We selected the town of Searsport as our jumping off point to visit the Penobscot Bay area. And we had another great campsite right by the water. In fact, this campground, Searsport Shores Camping Resort, was quite magical, with very artsy touches, beautiful landscaping, an arts studio, goats, bee hives and a few short trails.
As an extra bonus, our campsite overlooked a fascinating tidal pool area. With a huge expanse exposed at low tide. Each tide cycle brought a new selection of slightly different places to explore and a fresh batch of sea glass.
Penobscot Bay is a body of water that is 40 mies long 50 miles wide, the largest bay in Maine. There are many fishing communities and quaint villages dotting its shores, many of them safe harbors and there are also about 200 islands in the bay, many uninhabited.
Although there have been many successful industries in this area; granite, concrete and lumber are examples, much of the area’s history revolves around the sea. The Penobscot Marine Museum in Searsport recounts much of that history through collections of marine art, artifacts and maritime heritage.
The collections include a real sea captain’s house furnished with pieces from multiple sea captains’ homes, a hands-on exhibit on raising the sails of 19th century sailing vessel, regional antique and not so antique watercraft, marine art and ship and boat models, and one building dedicated to demonstrating the life and hardships of today’s fishermen.
Many Sea Captains took their wives out to sea with them, and about 70 children from Searsport were born at sea. The children grew up on the ships and “learned the ropes” (this literally means they learned about each of the ropes on their ship) from an early age.
Many of the young men married young women from families of other sea captains, and the tradition was carried on from one generation to another. Most of the Searsport sea captains came from a total of twenty families, with familiar names like Pendleton and Carver.
In addition to navigation skills (with none of the sophisticated instruments that we have today), these Sea Captains had to have business skills to ensure that their vessel made a profit, command a crew of 30 or so, and, if they were deep water captains they also had to have excellent communication and diplomatic skills in order to interact with people from other countries.
All vessels had multiple owners, and the captain usually had a few shares of his vessel. This ownership was divided so that if a vessel was lost at sea, the loss would have a small impact on many in the town, as opposed to wiping out one person’s finances. A fruitful voyage meant good fortune for many in the town, thus the phrase “our ship has come in”.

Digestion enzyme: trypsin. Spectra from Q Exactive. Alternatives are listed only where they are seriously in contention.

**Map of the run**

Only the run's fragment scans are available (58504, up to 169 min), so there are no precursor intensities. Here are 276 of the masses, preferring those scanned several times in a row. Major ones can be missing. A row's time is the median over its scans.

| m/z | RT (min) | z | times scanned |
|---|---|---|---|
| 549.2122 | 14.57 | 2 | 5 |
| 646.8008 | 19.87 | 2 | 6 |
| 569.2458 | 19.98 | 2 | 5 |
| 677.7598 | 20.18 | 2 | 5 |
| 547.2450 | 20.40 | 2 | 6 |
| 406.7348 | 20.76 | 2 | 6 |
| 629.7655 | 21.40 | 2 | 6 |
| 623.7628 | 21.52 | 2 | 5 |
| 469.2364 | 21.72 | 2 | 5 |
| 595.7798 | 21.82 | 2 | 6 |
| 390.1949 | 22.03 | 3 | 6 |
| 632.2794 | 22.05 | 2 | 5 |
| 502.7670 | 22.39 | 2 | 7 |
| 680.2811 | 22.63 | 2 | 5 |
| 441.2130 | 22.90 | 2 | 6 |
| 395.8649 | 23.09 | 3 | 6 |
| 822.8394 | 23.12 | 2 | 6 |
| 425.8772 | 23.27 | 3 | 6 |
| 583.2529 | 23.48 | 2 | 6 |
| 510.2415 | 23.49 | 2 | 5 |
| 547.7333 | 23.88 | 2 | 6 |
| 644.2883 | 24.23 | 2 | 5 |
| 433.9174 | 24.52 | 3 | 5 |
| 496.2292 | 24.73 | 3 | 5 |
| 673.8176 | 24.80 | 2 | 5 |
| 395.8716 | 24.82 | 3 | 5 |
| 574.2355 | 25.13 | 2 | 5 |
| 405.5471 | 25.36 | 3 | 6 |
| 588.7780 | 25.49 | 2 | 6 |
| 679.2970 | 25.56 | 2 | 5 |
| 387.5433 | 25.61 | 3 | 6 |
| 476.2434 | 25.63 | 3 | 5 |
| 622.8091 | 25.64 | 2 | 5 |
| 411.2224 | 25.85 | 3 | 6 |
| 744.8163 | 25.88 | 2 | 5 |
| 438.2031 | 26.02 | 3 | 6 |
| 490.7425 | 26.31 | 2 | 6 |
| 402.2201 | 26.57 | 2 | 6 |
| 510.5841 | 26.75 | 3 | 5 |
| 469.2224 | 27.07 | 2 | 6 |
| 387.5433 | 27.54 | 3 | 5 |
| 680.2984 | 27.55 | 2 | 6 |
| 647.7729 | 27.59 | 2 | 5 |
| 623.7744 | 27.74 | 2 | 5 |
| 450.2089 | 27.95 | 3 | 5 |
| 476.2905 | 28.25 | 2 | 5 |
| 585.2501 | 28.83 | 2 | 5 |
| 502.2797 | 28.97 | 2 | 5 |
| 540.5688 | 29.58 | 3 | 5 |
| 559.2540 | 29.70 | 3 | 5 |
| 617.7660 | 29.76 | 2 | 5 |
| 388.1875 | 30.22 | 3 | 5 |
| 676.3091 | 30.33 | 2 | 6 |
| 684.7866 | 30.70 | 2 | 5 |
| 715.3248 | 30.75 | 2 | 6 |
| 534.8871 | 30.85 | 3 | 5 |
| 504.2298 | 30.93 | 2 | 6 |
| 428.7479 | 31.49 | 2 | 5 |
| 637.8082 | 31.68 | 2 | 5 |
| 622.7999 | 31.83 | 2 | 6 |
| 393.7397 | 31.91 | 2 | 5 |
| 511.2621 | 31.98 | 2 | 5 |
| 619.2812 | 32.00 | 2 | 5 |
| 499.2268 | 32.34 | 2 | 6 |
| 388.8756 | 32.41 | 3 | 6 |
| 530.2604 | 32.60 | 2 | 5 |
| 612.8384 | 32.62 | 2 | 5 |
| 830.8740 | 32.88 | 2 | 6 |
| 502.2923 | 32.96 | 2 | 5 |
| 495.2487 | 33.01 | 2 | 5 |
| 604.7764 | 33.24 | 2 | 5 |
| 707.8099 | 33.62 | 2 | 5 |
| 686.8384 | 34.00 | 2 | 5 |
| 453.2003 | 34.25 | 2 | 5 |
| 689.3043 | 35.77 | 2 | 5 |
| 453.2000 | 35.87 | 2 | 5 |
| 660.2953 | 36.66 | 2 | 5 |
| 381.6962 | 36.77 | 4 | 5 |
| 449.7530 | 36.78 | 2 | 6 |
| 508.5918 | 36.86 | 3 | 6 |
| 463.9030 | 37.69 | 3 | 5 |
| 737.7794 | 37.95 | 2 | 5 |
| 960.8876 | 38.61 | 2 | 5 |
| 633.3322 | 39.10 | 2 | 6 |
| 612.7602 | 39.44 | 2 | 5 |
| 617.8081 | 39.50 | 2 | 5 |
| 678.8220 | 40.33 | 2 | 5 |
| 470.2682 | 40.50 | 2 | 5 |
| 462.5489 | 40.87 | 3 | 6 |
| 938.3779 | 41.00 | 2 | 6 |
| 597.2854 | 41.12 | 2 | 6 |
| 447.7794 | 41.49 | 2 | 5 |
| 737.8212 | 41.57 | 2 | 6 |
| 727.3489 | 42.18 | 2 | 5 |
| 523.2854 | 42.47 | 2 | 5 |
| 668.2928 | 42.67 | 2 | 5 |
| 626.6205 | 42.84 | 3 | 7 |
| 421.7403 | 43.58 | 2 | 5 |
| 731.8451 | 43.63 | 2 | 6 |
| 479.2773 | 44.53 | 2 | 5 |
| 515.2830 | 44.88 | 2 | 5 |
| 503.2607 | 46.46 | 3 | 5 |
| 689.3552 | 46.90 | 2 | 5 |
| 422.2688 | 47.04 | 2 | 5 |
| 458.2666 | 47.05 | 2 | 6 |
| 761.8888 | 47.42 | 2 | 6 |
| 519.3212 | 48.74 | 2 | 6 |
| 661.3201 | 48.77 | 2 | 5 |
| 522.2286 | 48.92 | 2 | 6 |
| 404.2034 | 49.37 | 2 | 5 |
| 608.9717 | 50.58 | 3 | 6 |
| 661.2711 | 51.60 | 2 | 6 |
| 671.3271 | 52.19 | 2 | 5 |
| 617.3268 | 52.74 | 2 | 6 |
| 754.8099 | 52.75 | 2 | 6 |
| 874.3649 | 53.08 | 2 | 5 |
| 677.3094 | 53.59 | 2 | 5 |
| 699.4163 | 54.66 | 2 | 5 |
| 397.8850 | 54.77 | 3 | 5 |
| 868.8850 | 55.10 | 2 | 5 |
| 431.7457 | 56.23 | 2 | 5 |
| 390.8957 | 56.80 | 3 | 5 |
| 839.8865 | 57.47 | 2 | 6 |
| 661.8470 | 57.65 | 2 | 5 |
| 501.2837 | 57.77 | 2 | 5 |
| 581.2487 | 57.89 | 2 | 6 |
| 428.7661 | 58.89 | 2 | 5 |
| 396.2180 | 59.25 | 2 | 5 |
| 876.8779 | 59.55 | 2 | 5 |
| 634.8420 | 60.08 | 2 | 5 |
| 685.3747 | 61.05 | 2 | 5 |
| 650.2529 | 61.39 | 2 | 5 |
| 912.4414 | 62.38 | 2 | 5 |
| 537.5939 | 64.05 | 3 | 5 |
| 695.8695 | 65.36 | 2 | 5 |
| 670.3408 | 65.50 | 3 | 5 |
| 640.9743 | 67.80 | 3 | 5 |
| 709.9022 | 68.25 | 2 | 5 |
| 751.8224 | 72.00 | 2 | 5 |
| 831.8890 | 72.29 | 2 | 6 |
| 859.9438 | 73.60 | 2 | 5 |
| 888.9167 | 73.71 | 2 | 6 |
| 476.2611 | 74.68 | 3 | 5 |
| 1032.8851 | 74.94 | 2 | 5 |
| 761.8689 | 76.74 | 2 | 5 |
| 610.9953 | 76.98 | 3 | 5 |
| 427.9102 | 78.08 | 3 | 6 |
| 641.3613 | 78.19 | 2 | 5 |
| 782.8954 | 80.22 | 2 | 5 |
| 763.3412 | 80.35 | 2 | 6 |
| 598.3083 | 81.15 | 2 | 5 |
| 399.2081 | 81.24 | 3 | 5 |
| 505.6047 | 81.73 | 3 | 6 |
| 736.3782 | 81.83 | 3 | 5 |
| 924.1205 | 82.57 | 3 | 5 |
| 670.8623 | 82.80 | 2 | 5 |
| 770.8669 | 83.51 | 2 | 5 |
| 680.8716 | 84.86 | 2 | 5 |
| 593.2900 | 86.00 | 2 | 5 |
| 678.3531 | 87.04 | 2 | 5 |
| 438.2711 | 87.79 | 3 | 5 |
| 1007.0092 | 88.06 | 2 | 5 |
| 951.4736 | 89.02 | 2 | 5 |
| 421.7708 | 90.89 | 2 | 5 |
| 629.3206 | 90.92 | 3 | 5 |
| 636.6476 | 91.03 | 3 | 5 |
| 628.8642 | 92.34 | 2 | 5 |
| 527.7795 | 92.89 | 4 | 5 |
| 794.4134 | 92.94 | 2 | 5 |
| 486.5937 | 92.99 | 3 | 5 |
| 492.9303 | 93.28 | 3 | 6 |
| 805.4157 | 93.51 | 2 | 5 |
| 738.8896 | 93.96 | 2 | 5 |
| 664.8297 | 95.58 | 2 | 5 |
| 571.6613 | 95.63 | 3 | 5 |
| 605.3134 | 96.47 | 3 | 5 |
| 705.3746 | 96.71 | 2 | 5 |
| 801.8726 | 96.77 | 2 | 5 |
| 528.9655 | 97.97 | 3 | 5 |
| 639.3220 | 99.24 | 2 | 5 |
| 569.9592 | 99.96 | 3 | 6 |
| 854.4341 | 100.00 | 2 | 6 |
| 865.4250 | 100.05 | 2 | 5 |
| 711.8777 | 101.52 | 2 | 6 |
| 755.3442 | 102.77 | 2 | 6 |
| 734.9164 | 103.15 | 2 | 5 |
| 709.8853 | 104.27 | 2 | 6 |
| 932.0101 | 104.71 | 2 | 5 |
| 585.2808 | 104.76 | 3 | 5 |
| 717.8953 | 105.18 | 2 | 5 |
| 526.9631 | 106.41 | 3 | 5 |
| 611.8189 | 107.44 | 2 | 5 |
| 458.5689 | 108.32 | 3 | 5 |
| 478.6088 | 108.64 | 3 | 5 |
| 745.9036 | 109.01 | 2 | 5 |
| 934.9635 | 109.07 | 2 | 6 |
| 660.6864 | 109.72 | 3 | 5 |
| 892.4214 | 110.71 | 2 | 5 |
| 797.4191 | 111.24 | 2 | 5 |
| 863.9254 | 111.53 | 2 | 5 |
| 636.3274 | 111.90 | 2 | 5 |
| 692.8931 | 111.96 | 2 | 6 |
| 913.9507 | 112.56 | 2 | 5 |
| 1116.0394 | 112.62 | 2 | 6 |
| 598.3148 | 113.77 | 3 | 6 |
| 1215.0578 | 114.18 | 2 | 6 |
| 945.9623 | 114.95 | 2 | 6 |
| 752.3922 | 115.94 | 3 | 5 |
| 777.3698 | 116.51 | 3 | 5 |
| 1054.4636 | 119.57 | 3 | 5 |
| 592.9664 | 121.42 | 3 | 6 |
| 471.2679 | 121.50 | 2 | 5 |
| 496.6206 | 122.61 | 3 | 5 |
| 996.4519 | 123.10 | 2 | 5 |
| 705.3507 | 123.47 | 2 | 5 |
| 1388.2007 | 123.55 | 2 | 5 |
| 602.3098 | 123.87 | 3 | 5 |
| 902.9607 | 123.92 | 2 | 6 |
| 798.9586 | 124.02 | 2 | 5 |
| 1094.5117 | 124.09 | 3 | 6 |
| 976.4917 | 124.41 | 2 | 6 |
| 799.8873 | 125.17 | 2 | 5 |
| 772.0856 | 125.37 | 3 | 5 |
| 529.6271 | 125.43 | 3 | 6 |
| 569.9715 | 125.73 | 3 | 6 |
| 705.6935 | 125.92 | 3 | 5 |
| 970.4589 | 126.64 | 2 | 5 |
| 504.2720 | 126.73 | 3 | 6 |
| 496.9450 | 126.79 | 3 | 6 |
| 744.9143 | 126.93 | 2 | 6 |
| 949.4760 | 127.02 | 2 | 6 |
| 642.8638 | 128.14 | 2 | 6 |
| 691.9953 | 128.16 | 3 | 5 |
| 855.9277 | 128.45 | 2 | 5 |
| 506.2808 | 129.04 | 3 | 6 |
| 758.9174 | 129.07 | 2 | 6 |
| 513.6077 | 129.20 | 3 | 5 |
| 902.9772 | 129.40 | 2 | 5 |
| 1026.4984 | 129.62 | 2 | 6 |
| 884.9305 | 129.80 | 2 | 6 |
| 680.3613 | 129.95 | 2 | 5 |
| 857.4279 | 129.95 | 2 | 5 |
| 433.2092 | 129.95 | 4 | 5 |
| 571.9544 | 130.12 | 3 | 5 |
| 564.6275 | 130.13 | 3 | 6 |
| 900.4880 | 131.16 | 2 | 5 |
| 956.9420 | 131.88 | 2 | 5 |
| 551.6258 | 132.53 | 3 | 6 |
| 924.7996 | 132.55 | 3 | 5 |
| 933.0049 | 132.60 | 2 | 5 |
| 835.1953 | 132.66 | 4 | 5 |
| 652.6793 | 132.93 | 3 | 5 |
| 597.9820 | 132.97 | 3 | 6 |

The successful sea captains made a good living and many built elaborate mansions in Searsport when they retired. But it was a life filled with risk, and many were lost at sea. In honor of these and others lost at sea, the Marine Museums’ current collections incorporate the theme: For Those in Peril: Shipwrecks, Memorials and Rescues. Photographs of those lost at sea have a black star, and paintings of those lost at sea have a black shroud draped around them.
The Sea Captains created a market for artist renditions of these vessels, and artists, many from this area, began to paint them in their full splendor. Because it was important for the paintings to show each ships’ flags, they sometimes depicted vessels in full sail with flags flying in the wrong direction. As long as the vessels looked beautiful, it didn’t seem to matter. Other works in the museum include boat and ship models and other paintings depicting storms and shipwrecks.
An additional focus of the museum is shipbuilding, which was another vital industry on Penobscot Bay. Around three thousand vessels were built here between 1770 and 1920 and fourteen clipper ships were built here in the 1850s. In the late 1800’s and early 1900’s, shipbuilders in the area built large four, five and six-masted schooners.
The last collection that we saw was a very educational exhibit on fishing and fishermen. I was surprised to learn that fishing is the deadliest job in America, with 121.9 fatalities per 100,000 workers in 2011. I also learned a little about lobster fishing and some of its challenges. The lobster traps weigh 50 pounds when empty, and I can only imagine how heavy they are when full, and how difficult they are to haul out of the bottom of the ocean. My hats off to these men and women.
So far in Penobscot Bay, we’ve enjoyed a fabulous campground, beautiful tidal pools, a highly educational marine museum and a REALLY large body of water.